It was bad enough that you chose to ignore her for over two months and then did not do her the courtesy of replying on her blog (1). It was bad enough that you chose to start by belittling her and playing the “I’m a Professor and she is a mere student” card (conveniently ignoring the fact that she actually works on HIV). This is particularly egregious in science, where we pay attention to the evidence and logic of an argument, rather than the letters after an author’s name. Doubly so if we wish to guide young scientists into a demanding profession.

But by far the worst, you ignored her core argument. That in the space of a decade HIV-1 Vpu developed a series of binding sites that made it a viroporin, a multisubunit structure with a function previously absent from HIV-1. Dr. Behe, it is not enough to cite a generalist review and claim that the differences between HIV-1 strains are “not all that great”. You actually have to show why Vpu developing binding sites to form a multi-subunit structure with a novel function does not falsify your claim that HIV has developed no new binding sites. Ironically, the very paper you cite to dismiss Ms Smith contains evidence of at least two new binding sites in HIV. I will not dwell on this any further, as Ms Smith is producing her own response.

How do you teach evolution?


I was just turned on to this recent issue of the McGill Journal of Education which has the theme of teaching evolution. It's a must-read for science educators, with articles by UM's own Randy Moore, Robert Pennock, Branch of the NCSE, and Eugenie Scott, and it's all good. I have to call particular attention the article by Massimo Pigliucci, "The evolution-creation wars: why teaching more science just is not enough", mainly because, as I was reading it, I was finding it a little freaky, like he's been reading my mind, or maybe I've been subconsciously catching Pigliucci's psychic emanations. I think I just need to tell everyone to do exactly what this guy says.

Continue reading "How do you teach evolution?" (on Pharyngula)

flunked.jpgCompare the efforts by Denyse O’Leary to teach about the so-called “controversy” surrounding Intelligent Design with the efforts by the McGill Journal of Education to instruct teachers as to the topic of evolution.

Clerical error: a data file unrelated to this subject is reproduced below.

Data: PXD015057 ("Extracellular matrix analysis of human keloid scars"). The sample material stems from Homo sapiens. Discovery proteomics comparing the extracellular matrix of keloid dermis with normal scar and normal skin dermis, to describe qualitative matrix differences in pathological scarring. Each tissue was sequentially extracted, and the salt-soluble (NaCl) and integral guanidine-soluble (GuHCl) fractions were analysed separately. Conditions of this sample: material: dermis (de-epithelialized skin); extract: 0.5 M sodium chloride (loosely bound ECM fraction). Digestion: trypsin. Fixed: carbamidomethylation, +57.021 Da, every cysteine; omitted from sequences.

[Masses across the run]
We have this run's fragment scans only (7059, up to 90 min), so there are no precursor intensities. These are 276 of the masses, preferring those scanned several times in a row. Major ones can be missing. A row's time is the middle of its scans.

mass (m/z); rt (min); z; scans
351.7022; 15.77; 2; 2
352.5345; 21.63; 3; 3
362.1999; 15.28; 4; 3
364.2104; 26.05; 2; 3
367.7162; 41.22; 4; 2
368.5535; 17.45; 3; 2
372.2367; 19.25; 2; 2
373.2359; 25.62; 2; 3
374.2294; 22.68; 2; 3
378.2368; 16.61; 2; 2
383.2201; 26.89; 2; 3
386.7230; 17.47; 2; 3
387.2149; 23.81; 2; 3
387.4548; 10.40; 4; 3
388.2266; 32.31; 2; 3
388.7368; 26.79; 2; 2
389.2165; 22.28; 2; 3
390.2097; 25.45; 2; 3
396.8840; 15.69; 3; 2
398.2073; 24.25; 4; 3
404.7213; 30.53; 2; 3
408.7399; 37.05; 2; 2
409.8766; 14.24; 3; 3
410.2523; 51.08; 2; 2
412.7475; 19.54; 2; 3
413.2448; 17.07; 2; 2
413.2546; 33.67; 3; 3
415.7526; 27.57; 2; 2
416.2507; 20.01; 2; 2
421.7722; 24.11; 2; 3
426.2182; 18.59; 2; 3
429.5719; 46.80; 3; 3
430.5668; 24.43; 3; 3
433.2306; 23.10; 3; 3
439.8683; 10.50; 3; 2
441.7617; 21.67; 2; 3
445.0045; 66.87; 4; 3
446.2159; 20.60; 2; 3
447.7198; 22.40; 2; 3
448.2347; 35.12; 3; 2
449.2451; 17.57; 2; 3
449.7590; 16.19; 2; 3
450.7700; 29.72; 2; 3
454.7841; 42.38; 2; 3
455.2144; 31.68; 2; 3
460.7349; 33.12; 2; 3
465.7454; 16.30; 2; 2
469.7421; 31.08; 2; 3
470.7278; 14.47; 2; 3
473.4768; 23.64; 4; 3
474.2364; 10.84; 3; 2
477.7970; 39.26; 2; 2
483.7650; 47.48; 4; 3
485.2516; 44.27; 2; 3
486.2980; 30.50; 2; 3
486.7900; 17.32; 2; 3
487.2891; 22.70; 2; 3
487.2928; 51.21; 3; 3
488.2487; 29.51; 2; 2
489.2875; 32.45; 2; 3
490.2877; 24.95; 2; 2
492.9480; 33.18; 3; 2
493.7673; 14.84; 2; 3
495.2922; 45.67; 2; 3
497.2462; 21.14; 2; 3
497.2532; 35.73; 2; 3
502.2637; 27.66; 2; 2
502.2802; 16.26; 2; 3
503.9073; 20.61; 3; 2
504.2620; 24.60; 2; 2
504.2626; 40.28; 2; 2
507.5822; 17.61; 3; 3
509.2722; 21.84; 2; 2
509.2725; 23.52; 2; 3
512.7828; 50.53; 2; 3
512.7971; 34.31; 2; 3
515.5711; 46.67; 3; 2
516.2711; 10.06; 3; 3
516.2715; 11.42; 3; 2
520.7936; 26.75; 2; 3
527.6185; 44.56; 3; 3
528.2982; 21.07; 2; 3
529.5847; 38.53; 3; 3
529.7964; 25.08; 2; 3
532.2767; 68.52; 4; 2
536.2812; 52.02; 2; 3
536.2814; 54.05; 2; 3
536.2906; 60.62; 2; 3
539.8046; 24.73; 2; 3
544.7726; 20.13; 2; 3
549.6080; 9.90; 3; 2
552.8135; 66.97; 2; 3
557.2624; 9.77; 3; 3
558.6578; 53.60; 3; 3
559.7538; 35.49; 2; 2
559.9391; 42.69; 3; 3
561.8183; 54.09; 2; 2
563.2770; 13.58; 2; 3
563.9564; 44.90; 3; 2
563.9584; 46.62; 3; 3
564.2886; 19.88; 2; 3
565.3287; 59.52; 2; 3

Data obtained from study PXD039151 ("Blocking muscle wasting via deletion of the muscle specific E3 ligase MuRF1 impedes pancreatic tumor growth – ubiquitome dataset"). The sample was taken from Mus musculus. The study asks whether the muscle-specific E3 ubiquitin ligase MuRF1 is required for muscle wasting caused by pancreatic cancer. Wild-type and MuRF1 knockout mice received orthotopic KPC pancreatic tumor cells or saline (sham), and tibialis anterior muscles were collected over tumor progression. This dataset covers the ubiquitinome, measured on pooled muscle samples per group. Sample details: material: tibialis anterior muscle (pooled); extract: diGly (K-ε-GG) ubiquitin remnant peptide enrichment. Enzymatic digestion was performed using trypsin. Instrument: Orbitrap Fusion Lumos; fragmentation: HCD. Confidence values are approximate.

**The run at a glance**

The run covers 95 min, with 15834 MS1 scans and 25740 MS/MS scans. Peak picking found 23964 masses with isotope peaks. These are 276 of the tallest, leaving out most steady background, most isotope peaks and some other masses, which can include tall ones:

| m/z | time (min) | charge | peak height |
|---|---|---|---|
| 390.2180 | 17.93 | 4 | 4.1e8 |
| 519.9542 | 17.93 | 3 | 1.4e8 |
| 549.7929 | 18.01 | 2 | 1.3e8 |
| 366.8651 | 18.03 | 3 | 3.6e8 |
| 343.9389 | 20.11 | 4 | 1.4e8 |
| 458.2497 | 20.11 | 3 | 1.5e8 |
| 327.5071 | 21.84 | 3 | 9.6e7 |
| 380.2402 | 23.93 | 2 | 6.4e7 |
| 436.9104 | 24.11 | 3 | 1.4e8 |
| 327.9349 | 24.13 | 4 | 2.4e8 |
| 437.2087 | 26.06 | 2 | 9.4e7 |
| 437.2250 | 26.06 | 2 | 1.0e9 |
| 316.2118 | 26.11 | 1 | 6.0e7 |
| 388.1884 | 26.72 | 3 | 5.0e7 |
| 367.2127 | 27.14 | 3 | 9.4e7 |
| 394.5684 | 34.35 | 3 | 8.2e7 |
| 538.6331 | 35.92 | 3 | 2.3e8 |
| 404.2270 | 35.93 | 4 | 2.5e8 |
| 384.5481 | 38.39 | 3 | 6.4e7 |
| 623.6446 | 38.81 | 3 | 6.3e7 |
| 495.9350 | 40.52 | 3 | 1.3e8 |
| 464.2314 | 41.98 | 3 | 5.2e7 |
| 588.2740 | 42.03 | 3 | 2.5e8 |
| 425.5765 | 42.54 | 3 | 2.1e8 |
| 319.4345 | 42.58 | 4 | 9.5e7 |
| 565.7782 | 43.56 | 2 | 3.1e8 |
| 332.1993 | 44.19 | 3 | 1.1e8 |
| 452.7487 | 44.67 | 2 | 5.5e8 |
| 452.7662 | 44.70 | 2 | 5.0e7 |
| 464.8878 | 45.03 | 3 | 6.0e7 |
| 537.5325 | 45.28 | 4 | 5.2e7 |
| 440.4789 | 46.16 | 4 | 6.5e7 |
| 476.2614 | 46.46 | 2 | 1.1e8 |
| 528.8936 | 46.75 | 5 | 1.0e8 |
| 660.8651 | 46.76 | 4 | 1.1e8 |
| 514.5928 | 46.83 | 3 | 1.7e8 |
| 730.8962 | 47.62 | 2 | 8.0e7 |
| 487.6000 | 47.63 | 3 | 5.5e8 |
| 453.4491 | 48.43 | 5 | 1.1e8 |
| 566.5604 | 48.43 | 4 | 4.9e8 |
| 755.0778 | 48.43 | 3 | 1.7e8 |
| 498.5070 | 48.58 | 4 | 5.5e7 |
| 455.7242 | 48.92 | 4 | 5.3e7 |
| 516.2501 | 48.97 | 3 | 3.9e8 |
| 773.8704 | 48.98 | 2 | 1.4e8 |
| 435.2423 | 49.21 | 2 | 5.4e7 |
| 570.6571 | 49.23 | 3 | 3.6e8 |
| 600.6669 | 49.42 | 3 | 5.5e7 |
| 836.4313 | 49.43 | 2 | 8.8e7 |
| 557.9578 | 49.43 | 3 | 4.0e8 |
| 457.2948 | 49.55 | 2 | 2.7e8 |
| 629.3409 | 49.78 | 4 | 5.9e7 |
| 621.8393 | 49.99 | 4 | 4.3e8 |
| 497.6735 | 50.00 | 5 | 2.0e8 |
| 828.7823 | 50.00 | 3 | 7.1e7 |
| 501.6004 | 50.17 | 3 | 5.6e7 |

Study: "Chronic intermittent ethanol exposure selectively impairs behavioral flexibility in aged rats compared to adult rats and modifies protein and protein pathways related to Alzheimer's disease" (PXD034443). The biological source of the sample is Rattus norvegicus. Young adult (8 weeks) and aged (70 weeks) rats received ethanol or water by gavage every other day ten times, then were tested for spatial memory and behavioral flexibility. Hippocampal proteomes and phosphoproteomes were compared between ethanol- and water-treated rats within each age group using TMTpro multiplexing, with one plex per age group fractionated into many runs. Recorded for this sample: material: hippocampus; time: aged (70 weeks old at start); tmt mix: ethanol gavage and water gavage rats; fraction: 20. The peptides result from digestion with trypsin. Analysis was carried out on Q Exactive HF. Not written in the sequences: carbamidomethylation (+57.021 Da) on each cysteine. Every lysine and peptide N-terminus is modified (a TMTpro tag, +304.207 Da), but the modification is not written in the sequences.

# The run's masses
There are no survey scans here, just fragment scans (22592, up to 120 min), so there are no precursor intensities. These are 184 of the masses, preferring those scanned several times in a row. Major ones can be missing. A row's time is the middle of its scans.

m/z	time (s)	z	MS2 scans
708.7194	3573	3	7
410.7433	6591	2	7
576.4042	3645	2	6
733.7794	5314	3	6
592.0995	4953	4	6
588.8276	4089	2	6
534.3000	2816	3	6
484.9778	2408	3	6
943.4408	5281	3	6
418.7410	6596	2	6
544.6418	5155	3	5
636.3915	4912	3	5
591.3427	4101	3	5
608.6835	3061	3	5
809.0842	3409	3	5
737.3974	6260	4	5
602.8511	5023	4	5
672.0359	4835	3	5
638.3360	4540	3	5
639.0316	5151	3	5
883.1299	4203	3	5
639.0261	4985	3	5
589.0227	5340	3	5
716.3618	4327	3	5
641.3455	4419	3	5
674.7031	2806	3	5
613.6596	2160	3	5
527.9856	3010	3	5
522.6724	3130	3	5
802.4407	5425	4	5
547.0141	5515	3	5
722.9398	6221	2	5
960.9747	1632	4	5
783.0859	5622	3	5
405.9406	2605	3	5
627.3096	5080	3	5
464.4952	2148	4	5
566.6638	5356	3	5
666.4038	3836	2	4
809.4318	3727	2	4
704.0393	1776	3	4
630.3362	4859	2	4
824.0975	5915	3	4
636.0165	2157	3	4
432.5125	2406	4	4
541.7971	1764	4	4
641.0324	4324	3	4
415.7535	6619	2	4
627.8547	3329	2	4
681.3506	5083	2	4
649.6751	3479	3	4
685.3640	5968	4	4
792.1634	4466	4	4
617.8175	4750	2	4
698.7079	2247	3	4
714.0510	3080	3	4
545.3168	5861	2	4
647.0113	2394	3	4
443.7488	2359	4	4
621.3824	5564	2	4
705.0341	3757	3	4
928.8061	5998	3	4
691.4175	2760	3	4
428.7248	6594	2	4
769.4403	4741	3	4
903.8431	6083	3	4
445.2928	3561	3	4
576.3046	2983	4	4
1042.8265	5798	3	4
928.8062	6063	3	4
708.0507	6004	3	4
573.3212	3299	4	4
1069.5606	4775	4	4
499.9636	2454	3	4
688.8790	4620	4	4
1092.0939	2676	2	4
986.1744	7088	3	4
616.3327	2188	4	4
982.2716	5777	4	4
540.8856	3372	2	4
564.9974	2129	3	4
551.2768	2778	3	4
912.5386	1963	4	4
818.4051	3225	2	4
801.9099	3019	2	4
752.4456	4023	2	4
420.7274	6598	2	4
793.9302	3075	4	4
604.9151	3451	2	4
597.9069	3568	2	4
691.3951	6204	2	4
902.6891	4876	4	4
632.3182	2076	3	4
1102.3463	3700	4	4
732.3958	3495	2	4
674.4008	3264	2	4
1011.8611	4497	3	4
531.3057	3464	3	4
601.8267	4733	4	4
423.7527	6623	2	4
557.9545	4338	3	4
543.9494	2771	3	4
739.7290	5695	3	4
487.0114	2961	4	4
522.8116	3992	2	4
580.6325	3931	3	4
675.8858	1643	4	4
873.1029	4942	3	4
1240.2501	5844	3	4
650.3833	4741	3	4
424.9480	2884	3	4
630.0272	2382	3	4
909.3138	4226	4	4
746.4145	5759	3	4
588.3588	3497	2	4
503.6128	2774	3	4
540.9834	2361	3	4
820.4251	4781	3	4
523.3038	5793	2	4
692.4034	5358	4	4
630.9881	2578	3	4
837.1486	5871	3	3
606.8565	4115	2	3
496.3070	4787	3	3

The former strictly belongs in a category of “Pastoral Care” while the latter focuses on science teachers. Not surprisingly since Intelligent Design is mostly a religious controversy over a the distinction between materialism (read atheism) and theism (read Intelligent Design). However science is not materialistic but rather uses the very successful method of “methodological materialism” or “scientific method” to study the world around us.

The impact of ID’s position on science is immediately noticeable as it refuses nay is inherently unable to provide any scientific explanations beyond proclaiming that our ignorance is evidence of something called “design” where “design” is nothing more than the “set theoretic complement of regularity and chance”. If science cannot yet explain a particular feature, ID is quick to fill the gap, often very temporarily, with “design” rather than accepting the scientific position of “we don’t know”.

flunked.jpg ERV has gotten around to reading the paper quoted by Behe in his previous defense of ERV’s essay. She reports that “He isn’t pubjacking! He’s commandeering a publication!”

ERV Wrote:

Hmmm. Now that statement looks funny. I mean it lacks the tell-tale “…” that usually mark Creationist quote-mines, but something just looks fishy about Behes choice of quote. Hmmm. Wonder what comes right after the portion Behe chose to quote?

Read more at He isn’t pubjacking! He’s commandeering a publication!

Teach the Wedge


In Florida, we have just finished writing new science standards for all grades of public schools. The standards are intended to be a core of fundamentals that will be taught and tested. I am commenting on an email sent to a number of the standards writers by Fred Cutting of Florida. Cutting has some suggestions for the new Florida School Science Standards, and concludes a longish email with these two proposed additions:

1. Standards requiring students to learn about the anomalies to all theories (standard models) including standard models for the origin and evolution of life;

2. Standards requiring students to learn about the abuses and misuses of science in America’s recent history.

Update: now crossposted to Florida Citizens for Science

The first of these is supposed to accomplish many things:


I think that most people would agree that the terms Religion, Scripture, Spirituality describe quite accurately the context for Denyse O’Leary’s “teaching” of a non-credit course in Pastoral Care about “Intelligent Design”. I hope she can find a suitable textbook which accurately describes Intelligent Design.